Sociology Seminar Series

Sociology Seminar Series


South African University Student Trends by ‘Race’ and (possibly) Social Class, 1988-1998-2012: further insights into a ‘stalled revolution’ by David Cooper (Emeritus Associate Professor, UCT;

[chapter submitted for book in honour of Harold Wolpe: Race, Class and the Post-apartheid Democratic State, publication by UKZN Press 2017]

When: Monday, 24 April

Time: 13h00-14h00

Venue: Sociology Seminar Room, Leslie Social Sciences building, 4th floor, Rm 4.51


The implications for the attainment of greater equality of university offerings and outcomes are assessed through a quantitative analysis of South African university student enrolment trends – in relative and absolute terms – over the period 1988-1998-2012. It is shown that increases in the proportions of Black African student enrolments have varied considerably amongst the previously historically white universities – some like UJohannesburg, UKZN and NMMU and even Wits have with ‘Africanisation’ increased above the 50% mark, while UCT and Stellenbosch have remained majority ‘White’ (and UWC has reversed to majority ‘Coloured’ over the past decade, reflecting it is argued, social class dynamics between Coloured and Black African students). In terms of absolute student numbers, these increases have been considerably slower at most of what are termed the 5 ‘upper band’ of historically white universities (where White students actual numbers have remained stable or even increased at most of these) - compared to what are argued as a (historically Black) new post-merger group of 11 ‘lower band’ universities (of less research-intensity) where absolute number increases of Black students have often been quite stark over the past decade. A hypothesised new (post-merger) ‘middle band’ of 7 historically non-Black African universities (like NMMU, North West, UJ etc.) are shown to display student patterns somewhat ‘in between’ the upper and lower bands. A range of possible explanations for these student trends are considered, including shifting race and class dynamics across the hypothesised new post-merger ‘three band structure’ as well as across particular geographical spaces like the Western Cape compared to Gauteng. Issues of race and class are also discussed in the context of Wolpe’s own work.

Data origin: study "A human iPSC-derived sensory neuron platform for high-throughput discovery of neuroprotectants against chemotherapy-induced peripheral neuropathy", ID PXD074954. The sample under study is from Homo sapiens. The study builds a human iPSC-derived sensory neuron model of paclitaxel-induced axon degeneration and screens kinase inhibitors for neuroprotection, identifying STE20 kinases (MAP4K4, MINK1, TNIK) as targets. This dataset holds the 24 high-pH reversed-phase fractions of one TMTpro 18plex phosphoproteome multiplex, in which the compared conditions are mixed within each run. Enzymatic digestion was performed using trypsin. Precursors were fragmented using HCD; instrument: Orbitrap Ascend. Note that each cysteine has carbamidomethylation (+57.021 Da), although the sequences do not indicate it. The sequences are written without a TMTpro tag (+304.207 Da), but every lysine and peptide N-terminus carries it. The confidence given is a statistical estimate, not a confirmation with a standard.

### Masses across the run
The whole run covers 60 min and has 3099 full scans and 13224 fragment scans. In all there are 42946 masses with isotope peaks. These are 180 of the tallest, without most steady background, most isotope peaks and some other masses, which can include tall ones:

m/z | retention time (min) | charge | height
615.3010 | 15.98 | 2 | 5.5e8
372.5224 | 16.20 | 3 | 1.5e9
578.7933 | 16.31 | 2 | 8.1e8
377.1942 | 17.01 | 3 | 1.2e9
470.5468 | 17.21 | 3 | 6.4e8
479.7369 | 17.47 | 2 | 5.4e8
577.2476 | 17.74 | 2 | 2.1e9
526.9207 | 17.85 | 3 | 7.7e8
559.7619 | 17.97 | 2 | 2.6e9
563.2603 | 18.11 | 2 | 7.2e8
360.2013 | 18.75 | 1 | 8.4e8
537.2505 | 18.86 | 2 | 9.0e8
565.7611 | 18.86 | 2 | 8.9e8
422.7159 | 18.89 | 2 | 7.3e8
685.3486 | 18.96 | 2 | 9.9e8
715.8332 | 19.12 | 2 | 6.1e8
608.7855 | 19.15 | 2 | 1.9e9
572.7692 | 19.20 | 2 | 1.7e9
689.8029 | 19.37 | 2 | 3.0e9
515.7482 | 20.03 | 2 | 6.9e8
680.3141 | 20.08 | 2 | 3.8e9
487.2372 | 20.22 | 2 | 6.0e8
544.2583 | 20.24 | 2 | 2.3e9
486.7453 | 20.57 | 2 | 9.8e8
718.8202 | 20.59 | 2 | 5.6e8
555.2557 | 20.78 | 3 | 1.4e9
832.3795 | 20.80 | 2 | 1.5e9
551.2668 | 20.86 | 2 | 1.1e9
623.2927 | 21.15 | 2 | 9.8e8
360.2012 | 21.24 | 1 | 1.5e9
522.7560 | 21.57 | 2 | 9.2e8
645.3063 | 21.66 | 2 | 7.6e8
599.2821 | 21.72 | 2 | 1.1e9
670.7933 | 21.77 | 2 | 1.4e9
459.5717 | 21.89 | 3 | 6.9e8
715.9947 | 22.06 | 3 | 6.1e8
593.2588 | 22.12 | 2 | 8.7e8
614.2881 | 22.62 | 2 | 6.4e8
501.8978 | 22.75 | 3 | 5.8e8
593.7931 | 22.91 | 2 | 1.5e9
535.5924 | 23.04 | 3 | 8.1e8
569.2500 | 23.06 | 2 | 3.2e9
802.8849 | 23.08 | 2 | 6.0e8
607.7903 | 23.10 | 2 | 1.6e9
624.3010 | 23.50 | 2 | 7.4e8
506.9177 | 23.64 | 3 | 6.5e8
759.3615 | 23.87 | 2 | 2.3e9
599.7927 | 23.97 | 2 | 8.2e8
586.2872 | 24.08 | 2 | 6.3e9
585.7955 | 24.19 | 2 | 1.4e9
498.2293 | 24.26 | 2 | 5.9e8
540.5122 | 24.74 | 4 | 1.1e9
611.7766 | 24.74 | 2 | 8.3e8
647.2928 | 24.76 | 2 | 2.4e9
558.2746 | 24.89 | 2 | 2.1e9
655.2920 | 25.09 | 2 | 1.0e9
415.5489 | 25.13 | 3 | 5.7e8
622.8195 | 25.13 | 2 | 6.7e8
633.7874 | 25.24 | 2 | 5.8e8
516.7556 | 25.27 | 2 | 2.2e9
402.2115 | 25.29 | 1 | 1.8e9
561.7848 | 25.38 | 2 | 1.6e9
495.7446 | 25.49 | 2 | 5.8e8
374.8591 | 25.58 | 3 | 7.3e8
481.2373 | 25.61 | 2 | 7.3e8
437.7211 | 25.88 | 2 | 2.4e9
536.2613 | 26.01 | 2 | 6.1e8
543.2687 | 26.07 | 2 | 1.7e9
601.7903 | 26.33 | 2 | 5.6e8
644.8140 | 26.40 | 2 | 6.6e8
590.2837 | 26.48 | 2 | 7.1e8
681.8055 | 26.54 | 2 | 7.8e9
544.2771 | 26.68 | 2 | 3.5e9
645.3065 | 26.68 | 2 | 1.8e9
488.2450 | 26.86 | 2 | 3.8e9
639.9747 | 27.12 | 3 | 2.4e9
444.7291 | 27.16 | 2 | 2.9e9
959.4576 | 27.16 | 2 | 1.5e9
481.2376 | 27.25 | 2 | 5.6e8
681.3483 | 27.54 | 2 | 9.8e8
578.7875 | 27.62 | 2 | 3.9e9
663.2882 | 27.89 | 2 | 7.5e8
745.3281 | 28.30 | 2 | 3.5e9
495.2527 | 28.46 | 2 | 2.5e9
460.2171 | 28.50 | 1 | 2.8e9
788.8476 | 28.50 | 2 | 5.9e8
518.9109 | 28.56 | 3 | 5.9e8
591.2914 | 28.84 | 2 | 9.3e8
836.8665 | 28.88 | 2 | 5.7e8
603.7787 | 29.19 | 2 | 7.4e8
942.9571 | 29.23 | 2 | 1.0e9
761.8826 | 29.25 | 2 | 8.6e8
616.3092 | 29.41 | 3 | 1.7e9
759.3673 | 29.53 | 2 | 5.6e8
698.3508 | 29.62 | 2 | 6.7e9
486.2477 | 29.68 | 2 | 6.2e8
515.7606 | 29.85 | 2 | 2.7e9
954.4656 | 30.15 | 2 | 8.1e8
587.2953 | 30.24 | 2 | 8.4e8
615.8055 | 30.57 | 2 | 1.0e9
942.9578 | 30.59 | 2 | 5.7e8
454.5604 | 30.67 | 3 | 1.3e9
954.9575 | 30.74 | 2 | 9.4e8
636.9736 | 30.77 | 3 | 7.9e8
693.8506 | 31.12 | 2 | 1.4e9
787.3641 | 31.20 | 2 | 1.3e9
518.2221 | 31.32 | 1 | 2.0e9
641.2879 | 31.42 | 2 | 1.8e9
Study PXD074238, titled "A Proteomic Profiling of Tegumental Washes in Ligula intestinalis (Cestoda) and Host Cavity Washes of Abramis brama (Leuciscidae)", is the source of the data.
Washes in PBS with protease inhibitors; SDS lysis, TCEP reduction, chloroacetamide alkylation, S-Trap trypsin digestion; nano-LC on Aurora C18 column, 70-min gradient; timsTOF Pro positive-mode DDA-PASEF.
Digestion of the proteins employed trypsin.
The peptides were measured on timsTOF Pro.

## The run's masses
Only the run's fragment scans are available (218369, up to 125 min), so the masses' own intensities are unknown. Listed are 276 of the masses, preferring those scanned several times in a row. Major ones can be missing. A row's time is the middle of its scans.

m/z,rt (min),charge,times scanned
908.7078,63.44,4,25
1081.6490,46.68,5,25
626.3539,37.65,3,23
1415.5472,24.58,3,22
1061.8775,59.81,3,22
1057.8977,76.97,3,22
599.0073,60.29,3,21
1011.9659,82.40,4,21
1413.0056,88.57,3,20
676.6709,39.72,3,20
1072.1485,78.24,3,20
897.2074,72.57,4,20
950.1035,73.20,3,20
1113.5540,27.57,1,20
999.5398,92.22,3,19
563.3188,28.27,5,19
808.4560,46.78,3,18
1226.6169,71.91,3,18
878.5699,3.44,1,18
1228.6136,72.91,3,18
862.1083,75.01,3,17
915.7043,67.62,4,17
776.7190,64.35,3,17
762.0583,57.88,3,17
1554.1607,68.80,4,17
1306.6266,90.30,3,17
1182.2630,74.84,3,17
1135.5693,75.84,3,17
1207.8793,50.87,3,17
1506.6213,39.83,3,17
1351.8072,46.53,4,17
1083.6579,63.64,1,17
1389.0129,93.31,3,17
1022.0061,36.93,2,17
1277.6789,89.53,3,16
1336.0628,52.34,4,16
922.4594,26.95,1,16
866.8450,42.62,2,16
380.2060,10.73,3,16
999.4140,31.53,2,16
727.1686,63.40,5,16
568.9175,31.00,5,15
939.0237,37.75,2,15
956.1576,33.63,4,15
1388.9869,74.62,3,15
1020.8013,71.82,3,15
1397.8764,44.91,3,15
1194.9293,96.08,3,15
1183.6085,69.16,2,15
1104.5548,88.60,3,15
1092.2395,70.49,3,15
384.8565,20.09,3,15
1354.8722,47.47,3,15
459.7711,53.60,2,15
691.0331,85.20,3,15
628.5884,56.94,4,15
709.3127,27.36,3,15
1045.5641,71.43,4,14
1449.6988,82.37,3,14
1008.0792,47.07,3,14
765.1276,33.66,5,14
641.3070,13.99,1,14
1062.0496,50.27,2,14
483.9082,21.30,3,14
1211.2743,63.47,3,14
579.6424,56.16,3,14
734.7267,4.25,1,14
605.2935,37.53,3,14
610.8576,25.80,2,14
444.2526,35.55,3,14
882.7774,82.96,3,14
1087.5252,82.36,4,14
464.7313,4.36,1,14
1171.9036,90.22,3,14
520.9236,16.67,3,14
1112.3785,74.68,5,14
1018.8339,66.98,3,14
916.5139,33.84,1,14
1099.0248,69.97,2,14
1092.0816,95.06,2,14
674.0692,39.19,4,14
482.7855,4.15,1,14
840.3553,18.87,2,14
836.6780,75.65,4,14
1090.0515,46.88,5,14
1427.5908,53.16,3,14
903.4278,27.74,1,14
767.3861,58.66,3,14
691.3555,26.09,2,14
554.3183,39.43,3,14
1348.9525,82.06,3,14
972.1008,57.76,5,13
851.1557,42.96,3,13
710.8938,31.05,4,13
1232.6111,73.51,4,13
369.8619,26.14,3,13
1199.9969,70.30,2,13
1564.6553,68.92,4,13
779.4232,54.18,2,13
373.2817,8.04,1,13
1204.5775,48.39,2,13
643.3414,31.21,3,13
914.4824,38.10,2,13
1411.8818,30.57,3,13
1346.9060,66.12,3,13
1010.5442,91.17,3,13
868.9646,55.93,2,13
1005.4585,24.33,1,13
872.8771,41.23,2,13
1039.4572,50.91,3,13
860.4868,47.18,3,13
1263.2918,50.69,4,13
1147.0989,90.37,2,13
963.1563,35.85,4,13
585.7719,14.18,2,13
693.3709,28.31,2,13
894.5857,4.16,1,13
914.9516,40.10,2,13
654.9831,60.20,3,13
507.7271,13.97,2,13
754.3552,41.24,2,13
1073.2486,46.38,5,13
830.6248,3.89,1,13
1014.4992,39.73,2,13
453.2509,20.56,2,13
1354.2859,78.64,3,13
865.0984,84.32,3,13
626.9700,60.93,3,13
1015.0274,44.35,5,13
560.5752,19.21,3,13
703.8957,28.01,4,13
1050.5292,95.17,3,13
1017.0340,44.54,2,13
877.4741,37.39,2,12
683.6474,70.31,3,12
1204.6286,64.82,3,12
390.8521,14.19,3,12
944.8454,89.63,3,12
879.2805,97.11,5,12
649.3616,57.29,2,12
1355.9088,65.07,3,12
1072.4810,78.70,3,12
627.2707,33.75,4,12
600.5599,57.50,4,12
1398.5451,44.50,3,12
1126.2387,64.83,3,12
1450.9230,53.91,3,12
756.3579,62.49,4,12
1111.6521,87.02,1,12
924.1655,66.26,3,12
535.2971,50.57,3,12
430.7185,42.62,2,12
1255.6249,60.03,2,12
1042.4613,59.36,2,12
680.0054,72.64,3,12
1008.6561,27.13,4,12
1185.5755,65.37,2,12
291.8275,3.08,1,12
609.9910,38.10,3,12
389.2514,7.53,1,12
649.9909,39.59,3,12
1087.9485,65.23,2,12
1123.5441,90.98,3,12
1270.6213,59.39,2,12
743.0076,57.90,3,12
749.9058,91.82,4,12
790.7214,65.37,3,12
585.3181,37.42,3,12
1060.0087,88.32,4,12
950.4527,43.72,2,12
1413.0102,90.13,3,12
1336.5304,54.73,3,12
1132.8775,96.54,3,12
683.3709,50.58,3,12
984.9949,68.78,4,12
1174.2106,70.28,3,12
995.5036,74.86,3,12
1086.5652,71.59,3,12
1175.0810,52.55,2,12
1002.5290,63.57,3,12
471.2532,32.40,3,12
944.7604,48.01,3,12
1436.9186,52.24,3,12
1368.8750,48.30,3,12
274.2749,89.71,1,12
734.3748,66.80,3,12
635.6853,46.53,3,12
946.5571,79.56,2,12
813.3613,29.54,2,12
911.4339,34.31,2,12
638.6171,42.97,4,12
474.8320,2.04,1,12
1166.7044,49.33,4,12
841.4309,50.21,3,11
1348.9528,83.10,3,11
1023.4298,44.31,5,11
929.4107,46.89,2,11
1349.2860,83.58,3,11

Note: My presentation on South African student enrolment trends 1988-1998-2012 will contain a lot of data and tables, so it will be useful if people read the material and arguments in the paper beforehand (please e-mail to request).


David Cooper holds a PhD in Sociology from Birmingham University (England). Since 2014 he has been retired emeritus associate professor in Sociology, University of Cape Town. He served as teacher and researcher in the latter department from 1981 with focus initially on industrial sociology and later on the sociology of higher education; and was head of this department during 2005-13. Since 2014 he has been an NRF (National Research Foundation, South Africa) C-rated scientist whose recent research publications have been on ‘engaged scholarship’ issues, with equal weight to ideas of engagement and scholarship. His future research is expanding into areas of democratic Marxist social theory.